Government drops the ball on gender equalityPublish By Joseph A. Cambra Updated 31/07/2012 12:00 pm in NZ News / no comments
PSA MEDIA RELEASE
31st July 2012 – For Immediate Use
The Public Service Association says the latest United Nations report on gender discrimination confirms that the government has dropped the ball on pay and employment equity.
The Convention on the Elimination of All Forms of Discrimination against Women (CEDAW) report says women continue to be underrepresented in senior management positions and that there has been a reduction in representation of women public chief executives. It also says there needs to be better monitoring to address pay and employment inequity for women.
Far from the gender pay gap closing, recent Quarterly Employment Survey figures show the pay gap between men and women in New Zealand has actually increased to around 13%.
PSA National Secretary Brenda Pilott says in about a third of government departments the figure is as high as 20 per cent.
“That’s pretty disgraceful considering 59 per cent of public service workers are women. On top of that we’re now seeing that the already very low number of women leaders and chief executives in the public sector is falling further.”
“The government and the public sector should be leading the way and taking all steps possible to close the pay gap and ensure fairer representation of women. Instead when it took office the government moved very quickly to shut down the Pay and Employment Equity Unit within the Department of Labour and halt all pay and employment equity investigations,” she says.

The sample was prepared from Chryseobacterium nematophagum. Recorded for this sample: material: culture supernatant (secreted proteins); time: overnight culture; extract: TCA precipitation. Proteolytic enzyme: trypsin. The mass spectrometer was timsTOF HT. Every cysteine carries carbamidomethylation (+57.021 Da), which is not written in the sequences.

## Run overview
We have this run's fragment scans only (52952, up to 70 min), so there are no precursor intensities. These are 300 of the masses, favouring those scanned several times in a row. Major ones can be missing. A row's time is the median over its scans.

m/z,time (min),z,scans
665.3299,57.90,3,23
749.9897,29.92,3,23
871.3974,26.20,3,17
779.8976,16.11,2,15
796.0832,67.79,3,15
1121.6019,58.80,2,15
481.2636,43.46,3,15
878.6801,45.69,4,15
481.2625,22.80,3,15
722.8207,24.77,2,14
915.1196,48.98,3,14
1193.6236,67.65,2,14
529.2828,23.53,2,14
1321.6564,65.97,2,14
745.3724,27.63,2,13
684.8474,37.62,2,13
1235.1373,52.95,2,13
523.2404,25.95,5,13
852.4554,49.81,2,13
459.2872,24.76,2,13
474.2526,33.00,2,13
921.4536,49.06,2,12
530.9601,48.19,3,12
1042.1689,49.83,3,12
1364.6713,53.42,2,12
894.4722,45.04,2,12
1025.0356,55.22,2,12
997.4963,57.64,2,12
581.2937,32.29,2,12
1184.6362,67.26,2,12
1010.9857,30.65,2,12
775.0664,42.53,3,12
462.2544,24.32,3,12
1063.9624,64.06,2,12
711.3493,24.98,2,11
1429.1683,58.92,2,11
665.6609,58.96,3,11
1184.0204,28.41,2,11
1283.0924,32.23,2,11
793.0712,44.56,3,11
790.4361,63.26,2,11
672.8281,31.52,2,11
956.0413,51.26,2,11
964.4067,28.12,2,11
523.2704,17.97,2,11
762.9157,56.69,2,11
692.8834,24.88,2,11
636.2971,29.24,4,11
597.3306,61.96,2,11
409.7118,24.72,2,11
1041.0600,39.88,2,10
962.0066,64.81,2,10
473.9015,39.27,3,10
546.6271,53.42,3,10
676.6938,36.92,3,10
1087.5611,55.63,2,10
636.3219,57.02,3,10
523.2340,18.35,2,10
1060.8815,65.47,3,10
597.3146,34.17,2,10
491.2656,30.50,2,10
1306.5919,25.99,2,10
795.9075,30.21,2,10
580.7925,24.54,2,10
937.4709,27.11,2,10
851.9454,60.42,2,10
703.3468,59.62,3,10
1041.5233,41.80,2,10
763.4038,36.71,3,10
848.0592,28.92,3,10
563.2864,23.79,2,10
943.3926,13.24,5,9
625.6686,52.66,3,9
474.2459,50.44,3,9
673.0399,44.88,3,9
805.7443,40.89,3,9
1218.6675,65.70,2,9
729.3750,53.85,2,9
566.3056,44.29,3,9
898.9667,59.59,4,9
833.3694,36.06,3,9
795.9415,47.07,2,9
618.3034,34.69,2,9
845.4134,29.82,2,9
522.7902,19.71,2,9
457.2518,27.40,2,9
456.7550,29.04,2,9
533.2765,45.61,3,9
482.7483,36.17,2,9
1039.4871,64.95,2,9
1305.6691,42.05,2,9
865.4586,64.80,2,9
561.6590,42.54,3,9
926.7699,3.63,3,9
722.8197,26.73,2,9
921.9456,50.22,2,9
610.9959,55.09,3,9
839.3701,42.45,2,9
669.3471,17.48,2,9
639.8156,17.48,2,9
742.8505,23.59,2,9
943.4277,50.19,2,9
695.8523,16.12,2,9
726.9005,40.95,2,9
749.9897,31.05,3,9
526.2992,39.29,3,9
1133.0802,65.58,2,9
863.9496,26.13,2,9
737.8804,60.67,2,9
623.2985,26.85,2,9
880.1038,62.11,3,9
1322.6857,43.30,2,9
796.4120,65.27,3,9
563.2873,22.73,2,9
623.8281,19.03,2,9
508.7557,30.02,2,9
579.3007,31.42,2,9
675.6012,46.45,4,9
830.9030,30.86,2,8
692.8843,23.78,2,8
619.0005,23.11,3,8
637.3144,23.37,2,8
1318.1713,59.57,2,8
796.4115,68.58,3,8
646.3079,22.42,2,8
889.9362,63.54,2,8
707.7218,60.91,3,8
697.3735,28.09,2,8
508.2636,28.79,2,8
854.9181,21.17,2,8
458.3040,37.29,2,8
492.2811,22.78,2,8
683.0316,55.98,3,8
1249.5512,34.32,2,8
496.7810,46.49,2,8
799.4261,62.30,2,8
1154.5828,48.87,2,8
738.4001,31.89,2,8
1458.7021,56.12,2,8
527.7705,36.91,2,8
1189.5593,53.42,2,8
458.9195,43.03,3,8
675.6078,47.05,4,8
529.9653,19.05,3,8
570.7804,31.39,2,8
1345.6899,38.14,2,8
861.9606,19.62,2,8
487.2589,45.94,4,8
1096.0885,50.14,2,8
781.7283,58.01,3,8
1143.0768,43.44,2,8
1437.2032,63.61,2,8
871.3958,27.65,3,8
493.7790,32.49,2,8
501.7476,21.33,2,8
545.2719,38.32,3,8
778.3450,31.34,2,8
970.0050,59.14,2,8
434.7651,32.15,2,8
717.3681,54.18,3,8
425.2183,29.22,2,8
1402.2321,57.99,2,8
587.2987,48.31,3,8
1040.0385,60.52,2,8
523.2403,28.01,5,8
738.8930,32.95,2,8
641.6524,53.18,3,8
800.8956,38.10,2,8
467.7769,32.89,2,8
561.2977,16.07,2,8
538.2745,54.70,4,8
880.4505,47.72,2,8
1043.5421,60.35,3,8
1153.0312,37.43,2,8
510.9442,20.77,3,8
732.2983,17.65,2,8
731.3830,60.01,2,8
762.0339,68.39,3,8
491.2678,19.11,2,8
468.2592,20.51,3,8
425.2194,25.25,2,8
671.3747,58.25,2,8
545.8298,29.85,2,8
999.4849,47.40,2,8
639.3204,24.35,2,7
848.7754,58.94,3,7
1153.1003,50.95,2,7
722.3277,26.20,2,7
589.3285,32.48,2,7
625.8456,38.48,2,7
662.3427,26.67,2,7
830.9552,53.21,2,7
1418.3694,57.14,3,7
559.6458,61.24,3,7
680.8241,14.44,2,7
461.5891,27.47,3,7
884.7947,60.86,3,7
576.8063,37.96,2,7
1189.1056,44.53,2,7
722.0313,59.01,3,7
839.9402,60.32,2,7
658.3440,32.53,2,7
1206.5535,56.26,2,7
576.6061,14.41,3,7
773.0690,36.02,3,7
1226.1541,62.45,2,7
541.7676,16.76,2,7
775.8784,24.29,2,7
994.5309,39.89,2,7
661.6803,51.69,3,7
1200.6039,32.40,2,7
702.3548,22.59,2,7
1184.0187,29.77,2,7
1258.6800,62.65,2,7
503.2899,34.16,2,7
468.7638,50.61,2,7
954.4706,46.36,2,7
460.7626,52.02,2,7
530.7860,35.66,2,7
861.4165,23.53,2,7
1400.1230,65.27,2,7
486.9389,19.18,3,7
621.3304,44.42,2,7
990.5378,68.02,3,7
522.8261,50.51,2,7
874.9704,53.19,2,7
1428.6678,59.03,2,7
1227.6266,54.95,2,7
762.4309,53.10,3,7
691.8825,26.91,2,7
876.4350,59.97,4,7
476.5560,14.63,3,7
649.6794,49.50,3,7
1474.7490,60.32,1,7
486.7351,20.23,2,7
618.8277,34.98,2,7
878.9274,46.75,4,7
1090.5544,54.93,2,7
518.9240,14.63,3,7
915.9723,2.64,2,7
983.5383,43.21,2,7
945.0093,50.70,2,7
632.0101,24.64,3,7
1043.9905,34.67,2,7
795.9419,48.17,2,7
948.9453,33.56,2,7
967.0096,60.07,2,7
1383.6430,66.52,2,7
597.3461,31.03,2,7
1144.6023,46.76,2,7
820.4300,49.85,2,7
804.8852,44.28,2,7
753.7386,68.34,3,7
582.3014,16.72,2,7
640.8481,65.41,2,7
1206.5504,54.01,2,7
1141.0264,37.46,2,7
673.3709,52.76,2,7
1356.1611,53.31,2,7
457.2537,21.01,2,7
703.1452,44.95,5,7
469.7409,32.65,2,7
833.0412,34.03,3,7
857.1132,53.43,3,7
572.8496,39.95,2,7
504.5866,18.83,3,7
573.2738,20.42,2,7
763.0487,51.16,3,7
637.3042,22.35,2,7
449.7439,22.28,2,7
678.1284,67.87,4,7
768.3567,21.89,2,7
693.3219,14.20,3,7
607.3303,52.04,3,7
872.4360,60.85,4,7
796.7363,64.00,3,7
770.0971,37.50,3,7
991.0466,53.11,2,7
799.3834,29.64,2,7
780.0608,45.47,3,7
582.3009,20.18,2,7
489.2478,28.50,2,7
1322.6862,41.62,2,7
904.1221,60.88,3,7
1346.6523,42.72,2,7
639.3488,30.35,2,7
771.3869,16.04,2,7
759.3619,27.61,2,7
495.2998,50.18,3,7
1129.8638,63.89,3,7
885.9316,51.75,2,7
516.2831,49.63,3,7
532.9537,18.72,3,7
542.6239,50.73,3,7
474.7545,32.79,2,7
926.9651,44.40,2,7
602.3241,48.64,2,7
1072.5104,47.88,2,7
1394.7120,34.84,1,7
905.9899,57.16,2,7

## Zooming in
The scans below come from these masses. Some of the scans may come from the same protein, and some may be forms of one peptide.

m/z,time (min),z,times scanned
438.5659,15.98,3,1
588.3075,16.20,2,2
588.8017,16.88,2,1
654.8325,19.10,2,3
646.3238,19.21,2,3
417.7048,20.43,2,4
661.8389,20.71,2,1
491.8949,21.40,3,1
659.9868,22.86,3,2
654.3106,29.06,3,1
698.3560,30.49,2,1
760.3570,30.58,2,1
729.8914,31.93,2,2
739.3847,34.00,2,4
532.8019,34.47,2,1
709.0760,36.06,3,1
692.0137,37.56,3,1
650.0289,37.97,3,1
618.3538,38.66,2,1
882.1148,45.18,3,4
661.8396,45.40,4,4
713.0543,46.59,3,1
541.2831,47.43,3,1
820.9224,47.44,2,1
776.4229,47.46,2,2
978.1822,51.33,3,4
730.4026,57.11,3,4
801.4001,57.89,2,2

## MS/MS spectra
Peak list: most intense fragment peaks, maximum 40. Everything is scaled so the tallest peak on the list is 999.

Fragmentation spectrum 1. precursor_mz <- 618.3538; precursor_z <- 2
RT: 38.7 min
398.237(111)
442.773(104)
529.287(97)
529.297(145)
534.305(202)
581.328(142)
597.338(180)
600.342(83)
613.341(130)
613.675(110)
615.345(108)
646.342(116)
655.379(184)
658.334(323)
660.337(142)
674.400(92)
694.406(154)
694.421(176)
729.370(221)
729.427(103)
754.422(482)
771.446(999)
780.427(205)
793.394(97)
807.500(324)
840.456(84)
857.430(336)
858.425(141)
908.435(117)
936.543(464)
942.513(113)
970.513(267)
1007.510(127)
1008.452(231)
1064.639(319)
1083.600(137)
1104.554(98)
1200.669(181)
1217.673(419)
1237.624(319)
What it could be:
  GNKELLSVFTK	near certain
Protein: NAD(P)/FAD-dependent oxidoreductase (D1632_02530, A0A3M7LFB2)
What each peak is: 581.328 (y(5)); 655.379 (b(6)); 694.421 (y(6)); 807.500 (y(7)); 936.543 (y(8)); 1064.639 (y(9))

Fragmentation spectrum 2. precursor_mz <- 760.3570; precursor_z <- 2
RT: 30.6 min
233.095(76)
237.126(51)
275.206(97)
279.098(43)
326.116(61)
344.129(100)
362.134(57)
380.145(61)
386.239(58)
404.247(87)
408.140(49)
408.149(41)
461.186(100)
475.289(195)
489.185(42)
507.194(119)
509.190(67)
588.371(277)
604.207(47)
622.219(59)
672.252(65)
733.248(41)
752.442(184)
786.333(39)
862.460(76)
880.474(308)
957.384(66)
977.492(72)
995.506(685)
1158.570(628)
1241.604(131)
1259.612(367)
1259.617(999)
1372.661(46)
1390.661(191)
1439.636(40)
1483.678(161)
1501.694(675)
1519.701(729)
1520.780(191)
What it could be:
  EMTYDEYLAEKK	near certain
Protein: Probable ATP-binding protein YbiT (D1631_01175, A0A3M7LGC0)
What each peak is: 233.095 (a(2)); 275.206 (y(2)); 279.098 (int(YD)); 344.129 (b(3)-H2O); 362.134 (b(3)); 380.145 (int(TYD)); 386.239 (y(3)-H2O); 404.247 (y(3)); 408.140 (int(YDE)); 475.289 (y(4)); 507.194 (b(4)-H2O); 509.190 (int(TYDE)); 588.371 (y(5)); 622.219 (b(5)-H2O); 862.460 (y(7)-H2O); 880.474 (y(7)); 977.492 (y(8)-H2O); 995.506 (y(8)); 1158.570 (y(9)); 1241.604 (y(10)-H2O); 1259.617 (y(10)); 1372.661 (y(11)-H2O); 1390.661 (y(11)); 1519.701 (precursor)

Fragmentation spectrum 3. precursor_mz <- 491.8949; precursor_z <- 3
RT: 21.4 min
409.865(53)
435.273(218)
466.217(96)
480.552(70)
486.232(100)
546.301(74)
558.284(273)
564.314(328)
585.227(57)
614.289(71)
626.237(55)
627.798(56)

The government has also given no commitment to act on the report by the Equal Employment Opportunities Commissioner which highlighted the low pay and pay inequity facing thousands of women workers who form the backbone of our aged care sector.
“The Commissioner specifically recommended that the government has a legal obligation to sort out the pay inequalities these women workers face and it should honour that obligation,” Brenda Pilott says.
The PSA welcomes specific concerns raised in the CEDAW report around proposed changes to employment law which will seriously erode collective bargaining.
Brenda Pilott says “it’s well documented that women achieve better pay and conditions and their employment rights are better protected when they are covered by a collective agreement.”
“The PSA wholeheartedly supports the report’s recommendation that an independent evaluation be carried out to look at the potential impact of employment changes on women’s employment and trade union rights.”